Mercer | Hedge Funds 101

Mercer | Hedge Funds 101

Alternative Investments

Hedge Funds 101

Why should you consider including alternatives to your portfolio? How have multi-strategy funds performed over the last several years? Learn about today’s most effective hedge fund strategies and how to incorporate them into your portfolio with our “Hedge Funds 101” whitepaper, with practical tips on alternative investments, multi-strategy funds, long/short equity and event-driven strategies and distressed debt and credit opportunities.  

Introduction to Alternatives

Alternative investment strategies seek to achieve positive returns by pursuing investments that are outside the traditional long-only portfolios of equities and fixed income.

Many of these strategies have low correlations to traditional stock and bond asset classes, which helps improve return potential compared with traditional-only portfolios at equivalent risk levels. The popularity of alternatives has grown rapidly since the 2008 financial crisis. According to Prequin, alternative assets under management stands at $7 trillion in 2015.

Why Use Alternatives?

The addition of alternatives to a traditional long equity and fixed income portfolio can improve efficiency, due to alternative strategies having lower correlations with the traditional asset classes. Effective alternative strategies can offer higher expected returns per unit of risk than traditional long equity or fixed income strategies. Alternatives can also offer additional diversification benefits, including hedging against inflation, interest rate volatility, and market risk.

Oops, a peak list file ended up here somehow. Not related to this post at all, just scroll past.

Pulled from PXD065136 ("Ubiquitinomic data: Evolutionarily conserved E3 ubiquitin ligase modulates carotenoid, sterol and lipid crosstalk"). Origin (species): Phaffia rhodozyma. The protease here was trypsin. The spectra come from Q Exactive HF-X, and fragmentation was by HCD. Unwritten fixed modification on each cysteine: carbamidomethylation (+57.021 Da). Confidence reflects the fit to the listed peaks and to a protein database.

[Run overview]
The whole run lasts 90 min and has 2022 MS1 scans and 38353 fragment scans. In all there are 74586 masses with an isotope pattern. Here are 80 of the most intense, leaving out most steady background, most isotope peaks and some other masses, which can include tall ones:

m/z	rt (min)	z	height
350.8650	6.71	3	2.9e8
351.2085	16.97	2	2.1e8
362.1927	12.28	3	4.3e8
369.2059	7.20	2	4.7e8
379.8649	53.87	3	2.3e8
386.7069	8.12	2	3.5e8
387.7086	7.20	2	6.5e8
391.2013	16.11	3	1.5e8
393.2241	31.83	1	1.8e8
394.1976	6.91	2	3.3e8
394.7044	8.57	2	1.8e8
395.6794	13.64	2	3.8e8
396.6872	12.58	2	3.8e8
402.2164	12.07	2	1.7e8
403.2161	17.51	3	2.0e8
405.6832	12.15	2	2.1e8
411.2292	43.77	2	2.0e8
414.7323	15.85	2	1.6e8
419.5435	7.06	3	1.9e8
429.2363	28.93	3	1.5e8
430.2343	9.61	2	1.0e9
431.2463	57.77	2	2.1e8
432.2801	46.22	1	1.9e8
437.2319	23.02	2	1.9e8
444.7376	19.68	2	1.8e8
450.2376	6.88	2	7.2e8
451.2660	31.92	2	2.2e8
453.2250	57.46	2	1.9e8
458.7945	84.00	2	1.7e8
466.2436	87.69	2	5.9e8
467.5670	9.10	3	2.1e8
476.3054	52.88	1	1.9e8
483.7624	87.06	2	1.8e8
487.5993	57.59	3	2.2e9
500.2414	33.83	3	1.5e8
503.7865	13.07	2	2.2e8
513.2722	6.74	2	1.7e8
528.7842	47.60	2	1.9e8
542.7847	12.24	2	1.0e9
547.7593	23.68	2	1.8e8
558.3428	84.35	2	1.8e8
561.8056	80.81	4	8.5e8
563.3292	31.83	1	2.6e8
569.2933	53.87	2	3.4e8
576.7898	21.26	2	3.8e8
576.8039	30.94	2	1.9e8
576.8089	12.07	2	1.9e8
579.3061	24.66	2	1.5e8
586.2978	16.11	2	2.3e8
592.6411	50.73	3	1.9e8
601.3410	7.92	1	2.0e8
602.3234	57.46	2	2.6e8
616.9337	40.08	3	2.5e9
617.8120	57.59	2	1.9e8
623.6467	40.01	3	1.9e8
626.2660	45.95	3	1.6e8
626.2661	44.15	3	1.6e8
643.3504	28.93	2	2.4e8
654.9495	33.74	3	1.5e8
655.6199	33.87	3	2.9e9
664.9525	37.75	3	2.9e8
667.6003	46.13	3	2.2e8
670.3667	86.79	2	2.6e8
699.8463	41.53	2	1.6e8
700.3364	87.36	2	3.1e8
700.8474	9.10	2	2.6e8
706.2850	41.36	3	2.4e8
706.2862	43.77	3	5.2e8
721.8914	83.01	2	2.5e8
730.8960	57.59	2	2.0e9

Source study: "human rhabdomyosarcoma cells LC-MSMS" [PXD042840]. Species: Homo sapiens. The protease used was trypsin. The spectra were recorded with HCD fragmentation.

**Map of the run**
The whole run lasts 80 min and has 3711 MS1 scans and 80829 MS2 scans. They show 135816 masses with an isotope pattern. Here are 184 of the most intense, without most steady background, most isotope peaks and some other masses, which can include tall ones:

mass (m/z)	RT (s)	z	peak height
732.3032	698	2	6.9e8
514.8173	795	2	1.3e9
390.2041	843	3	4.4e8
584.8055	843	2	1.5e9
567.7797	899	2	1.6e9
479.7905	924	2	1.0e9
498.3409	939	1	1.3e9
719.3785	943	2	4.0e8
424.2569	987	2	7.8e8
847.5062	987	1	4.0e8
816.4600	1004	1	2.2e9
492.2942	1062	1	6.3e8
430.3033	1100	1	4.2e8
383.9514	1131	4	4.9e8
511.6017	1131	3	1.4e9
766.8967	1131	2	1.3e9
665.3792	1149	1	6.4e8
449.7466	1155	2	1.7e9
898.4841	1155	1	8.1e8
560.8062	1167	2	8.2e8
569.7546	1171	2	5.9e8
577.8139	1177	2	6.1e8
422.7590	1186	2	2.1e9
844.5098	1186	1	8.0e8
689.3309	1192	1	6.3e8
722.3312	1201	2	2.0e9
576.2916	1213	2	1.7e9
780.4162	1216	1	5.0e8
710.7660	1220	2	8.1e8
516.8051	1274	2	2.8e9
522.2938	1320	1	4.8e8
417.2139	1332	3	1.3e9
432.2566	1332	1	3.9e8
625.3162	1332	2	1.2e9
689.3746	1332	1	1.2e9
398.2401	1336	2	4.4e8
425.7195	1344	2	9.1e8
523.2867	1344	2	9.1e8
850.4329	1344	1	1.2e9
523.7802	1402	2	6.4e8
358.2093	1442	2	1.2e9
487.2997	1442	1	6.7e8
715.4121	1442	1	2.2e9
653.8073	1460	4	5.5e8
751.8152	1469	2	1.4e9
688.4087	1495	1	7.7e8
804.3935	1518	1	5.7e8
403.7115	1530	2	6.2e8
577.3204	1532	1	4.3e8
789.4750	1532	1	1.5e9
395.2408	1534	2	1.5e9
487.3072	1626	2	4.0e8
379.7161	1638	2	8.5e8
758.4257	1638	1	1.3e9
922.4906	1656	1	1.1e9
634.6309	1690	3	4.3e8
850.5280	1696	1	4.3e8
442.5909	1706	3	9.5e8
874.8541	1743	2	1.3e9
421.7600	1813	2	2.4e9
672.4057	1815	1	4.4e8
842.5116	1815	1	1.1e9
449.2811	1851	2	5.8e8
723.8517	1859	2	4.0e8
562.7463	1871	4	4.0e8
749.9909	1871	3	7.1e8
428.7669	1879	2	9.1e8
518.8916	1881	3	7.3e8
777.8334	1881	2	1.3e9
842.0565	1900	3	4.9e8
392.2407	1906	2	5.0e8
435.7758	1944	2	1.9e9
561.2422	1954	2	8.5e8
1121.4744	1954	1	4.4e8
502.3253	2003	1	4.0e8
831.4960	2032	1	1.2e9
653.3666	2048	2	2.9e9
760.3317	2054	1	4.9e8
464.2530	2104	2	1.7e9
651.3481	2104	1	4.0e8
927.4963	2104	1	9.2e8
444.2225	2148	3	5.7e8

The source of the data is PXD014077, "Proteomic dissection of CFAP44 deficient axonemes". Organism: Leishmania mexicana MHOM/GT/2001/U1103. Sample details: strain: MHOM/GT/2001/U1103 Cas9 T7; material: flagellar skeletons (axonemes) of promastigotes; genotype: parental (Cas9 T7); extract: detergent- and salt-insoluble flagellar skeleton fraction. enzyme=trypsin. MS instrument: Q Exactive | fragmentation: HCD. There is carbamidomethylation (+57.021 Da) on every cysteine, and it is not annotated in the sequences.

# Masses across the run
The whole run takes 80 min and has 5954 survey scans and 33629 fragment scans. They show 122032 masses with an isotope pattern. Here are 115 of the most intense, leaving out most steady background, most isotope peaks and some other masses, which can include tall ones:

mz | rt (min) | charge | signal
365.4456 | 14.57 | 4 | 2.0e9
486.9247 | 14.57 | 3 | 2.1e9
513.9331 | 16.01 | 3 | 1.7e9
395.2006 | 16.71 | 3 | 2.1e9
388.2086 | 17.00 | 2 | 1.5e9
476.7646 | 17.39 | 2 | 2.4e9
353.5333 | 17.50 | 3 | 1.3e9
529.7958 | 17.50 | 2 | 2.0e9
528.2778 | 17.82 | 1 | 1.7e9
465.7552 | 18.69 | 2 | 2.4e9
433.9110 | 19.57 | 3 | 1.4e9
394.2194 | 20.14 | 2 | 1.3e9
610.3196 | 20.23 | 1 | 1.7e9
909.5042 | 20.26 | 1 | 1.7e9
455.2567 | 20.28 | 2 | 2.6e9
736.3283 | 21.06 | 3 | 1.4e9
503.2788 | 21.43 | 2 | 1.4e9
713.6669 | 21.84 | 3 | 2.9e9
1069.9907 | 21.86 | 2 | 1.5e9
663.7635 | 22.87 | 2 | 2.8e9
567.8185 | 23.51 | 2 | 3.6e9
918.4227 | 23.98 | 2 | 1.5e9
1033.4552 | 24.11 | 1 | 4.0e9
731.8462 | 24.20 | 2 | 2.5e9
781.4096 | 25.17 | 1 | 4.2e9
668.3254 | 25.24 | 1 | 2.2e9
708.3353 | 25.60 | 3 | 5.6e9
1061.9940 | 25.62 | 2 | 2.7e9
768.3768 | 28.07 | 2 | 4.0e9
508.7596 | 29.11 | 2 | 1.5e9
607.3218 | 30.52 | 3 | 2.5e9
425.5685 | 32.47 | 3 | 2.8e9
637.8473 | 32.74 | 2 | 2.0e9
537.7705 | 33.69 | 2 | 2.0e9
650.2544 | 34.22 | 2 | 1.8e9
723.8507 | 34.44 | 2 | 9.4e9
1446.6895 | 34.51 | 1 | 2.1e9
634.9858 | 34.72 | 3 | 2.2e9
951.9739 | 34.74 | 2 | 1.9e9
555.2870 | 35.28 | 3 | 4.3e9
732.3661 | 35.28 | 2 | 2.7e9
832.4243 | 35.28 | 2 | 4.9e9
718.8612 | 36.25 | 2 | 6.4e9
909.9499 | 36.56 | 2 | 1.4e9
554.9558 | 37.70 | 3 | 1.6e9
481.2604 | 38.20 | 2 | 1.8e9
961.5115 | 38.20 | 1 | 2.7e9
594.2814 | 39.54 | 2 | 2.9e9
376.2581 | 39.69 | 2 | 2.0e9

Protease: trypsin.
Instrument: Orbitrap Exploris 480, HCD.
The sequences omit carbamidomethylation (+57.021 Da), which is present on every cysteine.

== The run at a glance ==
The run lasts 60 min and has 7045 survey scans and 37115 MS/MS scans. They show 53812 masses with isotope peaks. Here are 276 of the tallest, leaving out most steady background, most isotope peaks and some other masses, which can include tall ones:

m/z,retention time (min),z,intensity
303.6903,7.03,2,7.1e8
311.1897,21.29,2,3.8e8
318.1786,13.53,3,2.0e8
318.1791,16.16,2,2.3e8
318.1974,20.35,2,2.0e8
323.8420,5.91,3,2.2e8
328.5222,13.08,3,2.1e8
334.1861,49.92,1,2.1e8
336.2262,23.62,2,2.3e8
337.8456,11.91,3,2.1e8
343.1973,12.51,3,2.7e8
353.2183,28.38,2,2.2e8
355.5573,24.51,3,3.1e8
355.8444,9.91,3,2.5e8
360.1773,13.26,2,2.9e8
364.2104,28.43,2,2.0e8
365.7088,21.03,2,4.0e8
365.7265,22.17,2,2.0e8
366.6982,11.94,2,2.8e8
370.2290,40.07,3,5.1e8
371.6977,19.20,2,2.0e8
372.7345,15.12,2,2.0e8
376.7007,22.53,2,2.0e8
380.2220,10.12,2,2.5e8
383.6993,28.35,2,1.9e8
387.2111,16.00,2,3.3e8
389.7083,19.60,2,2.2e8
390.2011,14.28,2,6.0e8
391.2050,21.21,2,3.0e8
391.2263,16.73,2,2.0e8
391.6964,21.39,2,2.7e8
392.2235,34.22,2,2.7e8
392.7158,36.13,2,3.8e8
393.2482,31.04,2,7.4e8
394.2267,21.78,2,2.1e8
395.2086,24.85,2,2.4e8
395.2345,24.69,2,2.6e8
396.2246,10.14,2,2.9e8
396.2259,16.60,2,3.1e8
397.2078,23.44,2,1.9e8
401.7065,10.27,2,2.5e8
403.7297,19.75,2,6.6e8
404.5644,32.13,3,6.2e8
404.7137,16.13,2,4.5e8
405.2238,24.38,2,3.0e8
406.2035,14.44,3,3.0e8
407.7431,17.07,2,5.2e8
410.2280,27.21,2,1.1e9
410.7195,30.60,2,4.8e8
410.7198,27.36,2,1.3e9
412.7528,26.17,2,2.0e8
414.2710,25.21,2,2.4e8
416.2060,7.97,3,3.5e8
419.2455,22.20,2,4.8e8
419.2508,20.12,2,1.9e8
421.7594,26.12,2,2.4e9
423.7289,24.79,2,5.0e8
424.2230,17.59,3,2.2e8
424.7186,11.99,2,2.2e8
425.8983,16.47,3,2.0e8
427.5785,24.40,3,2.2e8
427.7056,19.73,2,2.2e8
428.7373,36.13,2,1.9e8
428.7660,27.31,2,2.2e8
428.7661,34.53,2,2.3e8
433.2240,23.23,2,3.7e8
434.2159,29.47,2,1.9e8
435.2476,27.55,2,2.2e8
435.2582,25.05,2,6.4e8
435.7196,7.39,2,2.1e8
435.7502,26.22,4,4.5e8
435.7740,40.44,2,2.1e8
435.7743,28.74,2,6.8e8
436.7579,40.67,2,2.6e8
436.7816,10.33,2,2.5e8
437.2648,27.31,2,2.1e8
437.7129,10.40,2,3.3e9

Other Hedge Fund Strategies

Long/short equity and event-driven strategies: Long/short equity is an investment strategy that involves buying long positions that are expected to appreciate and selling short positions that are anticipated to decrease in value.

Global macro strategies and managed futures: Managed futures strategies can include fundamental-based strategies, but they tend to be more price-based, are predominantly directional, and are nearly always systematic.

During times of significant equity weakness, global macro and managed futures strategies have tended to have a negative correlation to equities, mitigating a portfolio’s losses during tough economic times. Examples include the Russian financial crisis and Long Term Capital Management’s collapse in 1998, the tech bubble bursting in 2000 and 2003, and the most recent global financial crisis of 2007 and 2008.

Distressed Debt and Credit Opportunity Hedge Funds:  Many institutional investors have investment policies that require the sale of fixed income securities if the securities’ ratings slip below a certain level. This selling activity can create opportunities for managers to purchase credit at steep discounts.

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